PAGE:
I can’t know if, had I not received a heart transplant in my early 20’s, I would have grown into the habits I’ve chosen and kept them going strong and consistent for decades.  But I’d like to believe that even for those who are healthy, a habit must begin with a strong belief that this habit will make a positive difference.  And when this conviction meets awareness that we control only ourselves in this world, (because, really, who else can make your legs run or your hand reach for a doughnut) then we can choose our habits, form them, and live them.

Heart transplant or not.

Do you have any habits that continually get in the way of your happiness?

I’ve tried over the last couple of years to break habits that make me unhappy.  With this second heart transplant, I found an opportunity to press the reset button and give up habits that, on reflection, caused me more harm than good.

For instance: journal writing. Over my 26 years with the first transplanted heart, I wrote in a journal every night, continuing a practice I had started in high school and carried over to college and law school.  But while my pre-transplant journals were full of life and hope, the entries during the transplant years quickly became a litany of medical woes and fears—more like a terrible medical chart than a jotting down of adventures and aspirations.  Soon, it became a sorry habit: get into bed, write down of all my symptoms in detail, and add any new medical fears to the long list in the back of the book.  My intention was to be a smart patient—keep careful watch so that I might save myself from the transplant dangers that threatened to take my life.

Several times, my journal did just this: made a lifesaving difference in my medical care.  My careful records allowed me to be a full partner with my doctor.  Sometimes even supplant my doctor.

But mostly, the daily habit of writing was a sad reminder of how challenging my body was, and how hopeless.  And when, finally, I did become critically ill and needed another transplant, I realized that my journal had not helped stave off the inevitable.  I learned that no matter how carefully I had watched and documented all aspects of my body and its health, the unfortunate fate of my transplanted heart’s demise played out anyway.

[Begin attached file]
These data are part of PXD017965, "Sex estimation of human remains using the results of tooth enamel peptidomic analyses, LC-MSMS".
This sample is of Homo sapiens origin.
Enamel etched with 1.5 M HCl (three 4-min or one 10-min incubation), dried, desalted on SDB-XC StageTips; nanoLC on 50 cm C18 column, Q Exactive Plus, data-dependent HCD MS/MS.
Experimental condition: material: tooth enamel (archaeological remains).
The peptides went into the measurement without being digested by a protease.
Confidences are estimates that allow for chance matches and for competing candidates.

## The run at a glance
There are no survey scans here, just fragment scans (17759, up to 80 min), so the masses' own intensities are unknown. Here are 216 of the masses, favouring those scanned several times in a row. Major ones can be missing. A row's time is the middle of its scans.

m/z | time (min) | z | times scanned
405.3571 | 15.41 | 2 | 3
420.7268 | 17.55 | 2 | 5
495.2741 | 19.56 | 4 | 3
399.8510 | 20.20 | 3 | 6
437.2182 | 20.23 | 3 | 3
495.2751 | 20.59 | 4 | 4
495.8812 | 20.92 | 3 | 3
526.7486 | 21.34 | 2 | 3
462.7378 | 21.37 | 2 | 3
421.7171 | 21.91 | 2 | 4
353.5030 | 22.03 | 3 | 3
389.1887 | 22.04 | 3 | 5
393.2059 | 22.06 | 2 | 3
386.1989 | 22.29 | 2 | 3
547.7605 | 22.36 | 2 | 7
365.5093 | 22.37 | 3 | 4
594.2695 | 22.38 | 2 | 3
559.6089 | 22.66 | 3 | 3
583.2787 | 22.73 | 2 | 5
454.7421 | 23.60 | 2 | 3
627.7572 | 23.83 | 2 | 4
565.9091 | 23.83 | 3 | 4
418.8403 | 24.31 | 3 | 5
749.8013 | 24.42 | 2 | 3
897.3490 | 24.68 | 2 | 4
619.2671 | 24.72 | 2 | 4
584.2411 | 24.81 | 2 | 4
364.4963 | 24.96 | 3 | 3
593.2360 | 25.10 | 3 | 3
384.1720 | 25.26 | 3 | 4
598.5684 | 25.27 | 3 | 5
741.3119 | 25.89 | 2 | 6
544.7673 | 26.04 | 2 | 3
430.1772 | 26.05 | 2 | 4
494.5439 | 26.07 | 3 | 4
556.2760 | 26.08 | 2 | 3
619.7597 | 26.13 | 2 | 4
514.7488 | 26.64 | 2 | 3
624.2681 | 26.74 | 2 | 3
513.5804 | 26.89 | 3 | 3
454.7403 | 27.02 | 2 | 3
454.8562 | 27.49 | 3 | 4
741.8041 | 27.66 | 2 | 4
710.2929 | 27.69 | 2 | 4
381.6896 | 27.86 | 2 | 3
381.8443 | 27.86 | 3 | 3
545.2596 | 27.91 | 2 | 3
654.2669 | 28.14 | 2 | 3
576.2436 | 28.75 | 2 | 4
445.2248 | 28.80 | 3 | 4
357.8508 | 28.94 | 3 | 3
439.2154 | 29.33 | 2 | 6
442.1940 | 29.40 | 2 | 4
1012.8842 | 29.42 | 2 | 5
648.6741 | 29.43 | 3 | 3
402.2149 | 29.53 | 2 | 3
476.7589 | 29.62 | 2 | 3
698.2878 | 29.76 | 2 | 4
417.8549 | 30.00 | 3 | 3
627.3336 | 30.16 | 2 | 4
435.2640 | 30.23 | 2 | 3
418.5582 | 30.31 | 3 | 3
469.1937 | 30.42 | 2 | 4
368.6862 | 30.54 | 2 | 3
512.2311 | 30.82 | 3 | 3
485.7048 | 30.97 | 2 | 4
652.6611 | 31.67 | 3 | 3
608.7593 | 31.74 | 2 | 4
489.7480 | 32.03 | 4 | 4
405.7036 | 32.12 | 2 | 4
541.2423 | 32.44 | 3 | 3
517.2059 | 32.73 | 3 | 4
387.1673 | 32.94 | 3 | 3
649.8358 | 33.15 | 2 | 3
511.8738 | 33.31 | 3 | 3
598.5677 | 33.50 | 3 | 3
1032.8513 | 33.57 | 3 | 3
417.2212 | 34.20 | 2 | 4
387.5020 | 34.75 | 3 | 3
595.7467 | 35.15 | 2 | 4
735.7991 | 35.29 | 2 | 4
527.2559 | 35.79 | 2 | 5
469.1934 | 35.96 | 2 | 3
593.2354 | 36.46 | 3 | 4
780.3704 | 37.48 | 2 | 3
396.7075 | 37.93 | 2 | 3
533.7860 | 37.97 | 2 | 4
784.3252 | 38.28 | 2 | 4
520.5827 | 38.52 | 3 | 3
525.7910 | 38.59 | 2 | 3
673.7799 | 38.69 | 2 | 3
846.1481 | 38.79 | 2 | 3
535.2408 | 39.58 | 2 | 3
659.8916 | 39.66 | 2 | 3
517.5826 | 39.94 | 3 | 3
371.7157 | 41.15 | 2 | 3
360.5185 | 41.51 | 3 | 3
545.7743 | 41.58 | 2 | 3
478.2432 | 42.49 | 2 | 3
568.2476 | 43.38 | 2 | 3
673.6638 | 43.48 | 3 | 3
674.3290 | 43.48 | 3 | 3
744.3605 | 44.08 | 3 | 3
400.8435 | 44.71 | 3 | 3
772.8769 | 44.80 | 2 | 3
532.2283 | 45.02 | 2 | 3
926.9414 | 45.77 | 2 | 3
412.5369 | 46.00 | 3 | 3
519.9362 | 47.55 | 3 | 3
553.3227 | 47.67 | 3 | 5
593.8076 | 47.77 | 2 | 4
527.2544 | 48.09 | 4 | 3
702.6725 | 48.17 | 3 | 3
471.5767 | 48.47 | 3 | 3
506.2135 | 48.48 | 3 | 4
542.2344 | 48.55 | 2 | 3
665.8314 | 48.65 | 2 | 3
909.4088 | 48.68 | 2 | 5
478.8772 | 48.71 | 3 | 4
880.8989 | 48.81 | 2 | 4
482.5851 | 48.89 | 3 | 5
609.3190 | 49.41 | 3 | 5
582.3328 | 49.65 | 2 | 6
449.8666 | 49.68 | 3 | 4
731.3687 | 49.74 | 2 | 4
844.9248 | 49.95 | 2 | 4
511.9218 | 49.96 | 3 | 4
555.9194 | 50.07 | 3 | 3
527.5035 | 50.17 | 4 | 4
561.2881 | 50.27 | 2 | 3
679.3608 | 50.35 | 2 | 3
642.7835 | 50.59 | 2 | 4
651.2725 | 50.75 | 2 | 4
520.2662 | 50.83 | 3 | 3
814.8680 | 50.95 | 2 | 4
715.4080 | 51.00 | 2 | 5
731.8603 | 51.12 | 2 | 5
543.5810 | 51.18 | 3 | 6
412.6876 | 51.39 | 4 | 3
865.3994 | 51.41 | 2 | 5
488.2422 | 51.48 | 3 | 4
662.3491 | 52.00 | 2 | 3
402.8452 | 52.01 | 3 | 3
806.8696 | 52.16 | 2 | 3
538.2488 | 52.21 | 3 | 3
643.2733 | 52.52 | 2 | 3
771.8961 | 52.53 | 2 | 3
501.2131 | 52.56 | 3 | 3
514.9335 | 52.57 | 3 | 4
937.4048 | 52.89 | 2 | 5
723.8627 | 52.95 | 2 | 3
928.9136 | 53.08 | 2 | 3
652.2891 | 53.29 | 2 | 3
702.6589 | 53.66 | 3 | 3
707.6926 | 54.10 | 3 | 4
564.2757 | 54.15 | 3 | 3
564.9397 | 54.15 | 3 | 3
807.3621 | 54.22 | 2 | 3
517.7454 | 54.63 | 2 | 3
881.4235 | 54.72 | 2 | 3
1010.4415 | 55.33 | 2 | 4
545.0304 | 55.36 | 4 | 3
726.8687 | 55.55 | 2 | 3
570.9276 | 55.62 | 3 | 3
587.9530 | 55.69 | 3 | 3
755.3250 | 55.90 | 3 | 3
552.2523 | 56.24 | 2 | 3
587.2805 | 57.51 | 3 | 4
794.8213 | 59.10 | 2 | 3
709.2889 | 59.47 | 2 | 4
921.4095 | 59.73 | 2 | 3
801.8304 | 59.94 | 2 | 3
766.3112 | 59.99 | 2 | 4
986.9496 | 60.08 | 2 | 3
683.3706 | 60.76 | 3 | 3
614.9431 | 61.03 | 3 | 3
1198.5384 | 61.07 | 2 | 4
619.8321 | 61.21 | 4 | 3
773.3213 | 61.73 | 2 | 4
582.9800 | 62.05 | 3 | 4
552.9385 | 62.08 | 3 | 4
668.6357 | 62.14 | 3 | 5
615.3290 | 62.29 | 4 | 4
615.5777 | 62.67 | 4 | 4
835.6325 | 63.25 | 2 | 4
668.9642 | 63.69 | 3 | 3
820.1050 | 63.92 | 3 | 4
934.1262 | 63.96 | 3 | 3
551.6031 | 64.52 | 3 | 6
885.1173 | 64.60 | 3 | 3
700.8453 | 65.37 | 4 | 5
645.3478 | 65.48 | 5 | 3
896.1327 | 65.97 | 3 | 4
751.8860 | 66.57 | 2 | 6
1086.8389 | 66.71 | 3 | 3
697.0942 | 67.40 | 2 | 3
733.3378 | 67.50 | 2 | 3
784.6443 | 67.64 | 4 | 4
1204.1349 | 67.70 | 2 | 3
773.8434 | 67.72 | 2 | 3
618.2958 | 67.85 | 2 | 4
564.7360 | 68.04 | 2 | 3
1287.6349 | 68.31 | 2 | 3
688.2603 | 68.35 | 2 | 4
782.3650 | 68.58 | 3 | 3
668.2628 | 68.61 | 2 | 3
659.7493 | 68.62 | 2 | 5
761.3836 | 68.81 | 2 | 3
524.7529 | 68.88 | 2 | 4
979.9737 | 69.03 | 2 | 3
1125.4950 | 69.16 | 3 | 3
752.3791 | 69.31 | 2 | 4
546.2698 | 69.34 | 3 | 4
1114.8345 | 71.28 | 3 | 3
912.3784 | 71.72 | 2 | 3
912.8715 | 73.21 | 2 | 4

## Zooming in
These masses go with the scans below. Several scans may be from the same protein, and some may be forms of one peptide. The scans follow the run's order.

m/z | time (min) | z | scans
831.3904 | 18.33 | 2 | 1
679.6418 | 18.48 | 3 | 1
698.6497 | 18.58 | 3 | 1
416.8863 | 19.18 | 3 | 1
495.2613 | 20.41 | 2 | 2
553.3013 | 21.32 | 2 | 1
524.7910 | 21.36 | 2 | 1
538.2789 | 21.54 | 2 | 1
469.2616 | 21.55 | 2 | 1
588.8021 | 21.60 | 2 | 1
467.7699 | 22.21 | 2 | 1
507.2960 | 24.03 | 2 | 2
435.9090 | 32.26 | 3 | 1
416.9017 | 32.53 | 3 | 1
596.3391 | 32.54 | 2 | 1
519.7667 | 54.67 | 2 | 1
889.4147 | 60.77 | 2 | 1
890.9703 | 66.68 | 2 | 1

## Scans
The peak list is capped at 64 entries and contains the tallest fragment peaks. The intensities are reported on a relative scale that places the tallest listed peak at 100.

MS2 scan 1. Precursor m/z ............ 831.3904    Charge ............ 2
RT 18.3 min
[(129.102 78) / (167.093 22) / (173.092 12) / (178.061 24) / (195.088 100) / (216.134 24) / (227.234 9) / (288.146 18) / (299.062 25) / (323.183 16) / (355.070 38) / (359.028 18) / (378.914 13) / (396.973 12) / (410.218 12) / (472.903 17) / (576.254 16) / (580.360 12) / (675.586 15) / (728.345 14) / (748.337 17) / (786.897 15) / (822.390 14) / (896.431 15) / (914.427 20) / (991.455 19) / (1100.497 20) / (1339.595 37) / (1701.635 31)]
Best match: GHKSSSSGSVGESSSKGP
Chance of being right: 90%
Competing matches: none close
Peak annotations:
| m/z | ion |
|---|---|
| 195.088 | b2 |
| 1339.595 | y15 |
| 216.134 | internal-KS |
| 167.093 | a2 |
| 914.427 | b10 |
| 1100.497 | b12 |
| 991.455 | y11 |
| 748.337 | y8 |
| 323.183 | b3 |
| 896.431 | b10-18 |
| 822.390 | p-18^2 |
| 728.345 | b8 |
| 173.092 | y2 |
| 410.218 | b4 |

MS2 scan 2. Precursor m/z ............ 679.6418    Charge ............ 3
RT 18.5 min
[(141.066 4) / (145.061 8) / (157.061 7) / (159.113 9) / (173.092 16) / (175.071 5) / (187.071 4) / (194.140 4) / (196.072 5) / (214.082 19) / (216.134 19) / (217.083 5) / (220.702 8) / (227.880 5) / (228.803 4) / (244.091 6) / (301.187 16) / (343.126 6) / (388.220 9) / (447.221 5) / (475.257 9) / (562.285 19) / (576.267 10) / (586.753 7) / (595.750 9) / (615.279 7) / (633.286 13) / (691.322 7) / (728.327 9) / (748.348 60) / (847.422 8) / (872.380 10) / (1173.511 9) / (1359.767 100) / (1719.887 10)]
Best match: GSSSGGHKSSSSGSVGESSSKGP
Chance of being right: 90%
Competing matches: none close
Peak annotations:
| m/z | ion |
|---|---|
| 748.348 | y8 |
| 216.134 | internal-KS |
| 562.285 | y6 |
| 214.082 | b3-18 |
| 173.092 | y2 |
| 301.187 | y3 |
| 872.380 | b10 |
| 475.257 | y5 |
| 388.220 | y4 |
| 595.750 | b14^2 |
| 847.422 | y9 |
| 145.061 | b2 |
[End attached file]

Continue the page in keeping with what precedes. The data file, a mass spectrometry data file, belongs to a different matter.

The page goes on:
So, now, after this second heart transplant, I do not write in a journal anymore.  I am still a careful and observant patient, sure, but not a habitual recorder of my body’s ills.  I know now that habits are not going to save me.   I simply have to be courageous and put all my energy into hope and life, rather than trying to avoid doom and death—come what may.  My new motto (a habit in phrase form):  Che sera sera.

Which habits are most important to you? (for health, for creativity, for productivity, for leisure, etc.)

For creativity and writing, my most important habit is getting all other activities out of the way—i.e. my morning run, all emails and calls, a shower, Wheaties breakfast of champions—and then setting myself up for serious writing.  This means creating a specific environment and my place in it so that my unconscious knows it’s writing time.  Here’s where habit takes over.

I put on a robe that my husband bought me for me a few years ago—put it right over my clothes.  It’s my writing cloak, of sorts, and it triggers my mind to settle in.  I turn on a Himalayan rock salt lamp that sits on my desk (a gift from my son), switch on the lamp beside it and—now comes the most important part—plant my butt in the desk chair.  I mean plant it—for hours.  I’m talking six or seven or eight, with only a quick break to grab a yogurt, which I eat at my desk while working.

For me, the habit of creating and entering a specific writing environment is the only way I can get myself to face the empty page, and fill it.

Would you describe yourself as an Upholder, a Questioner, a Rebel, or an Obliger?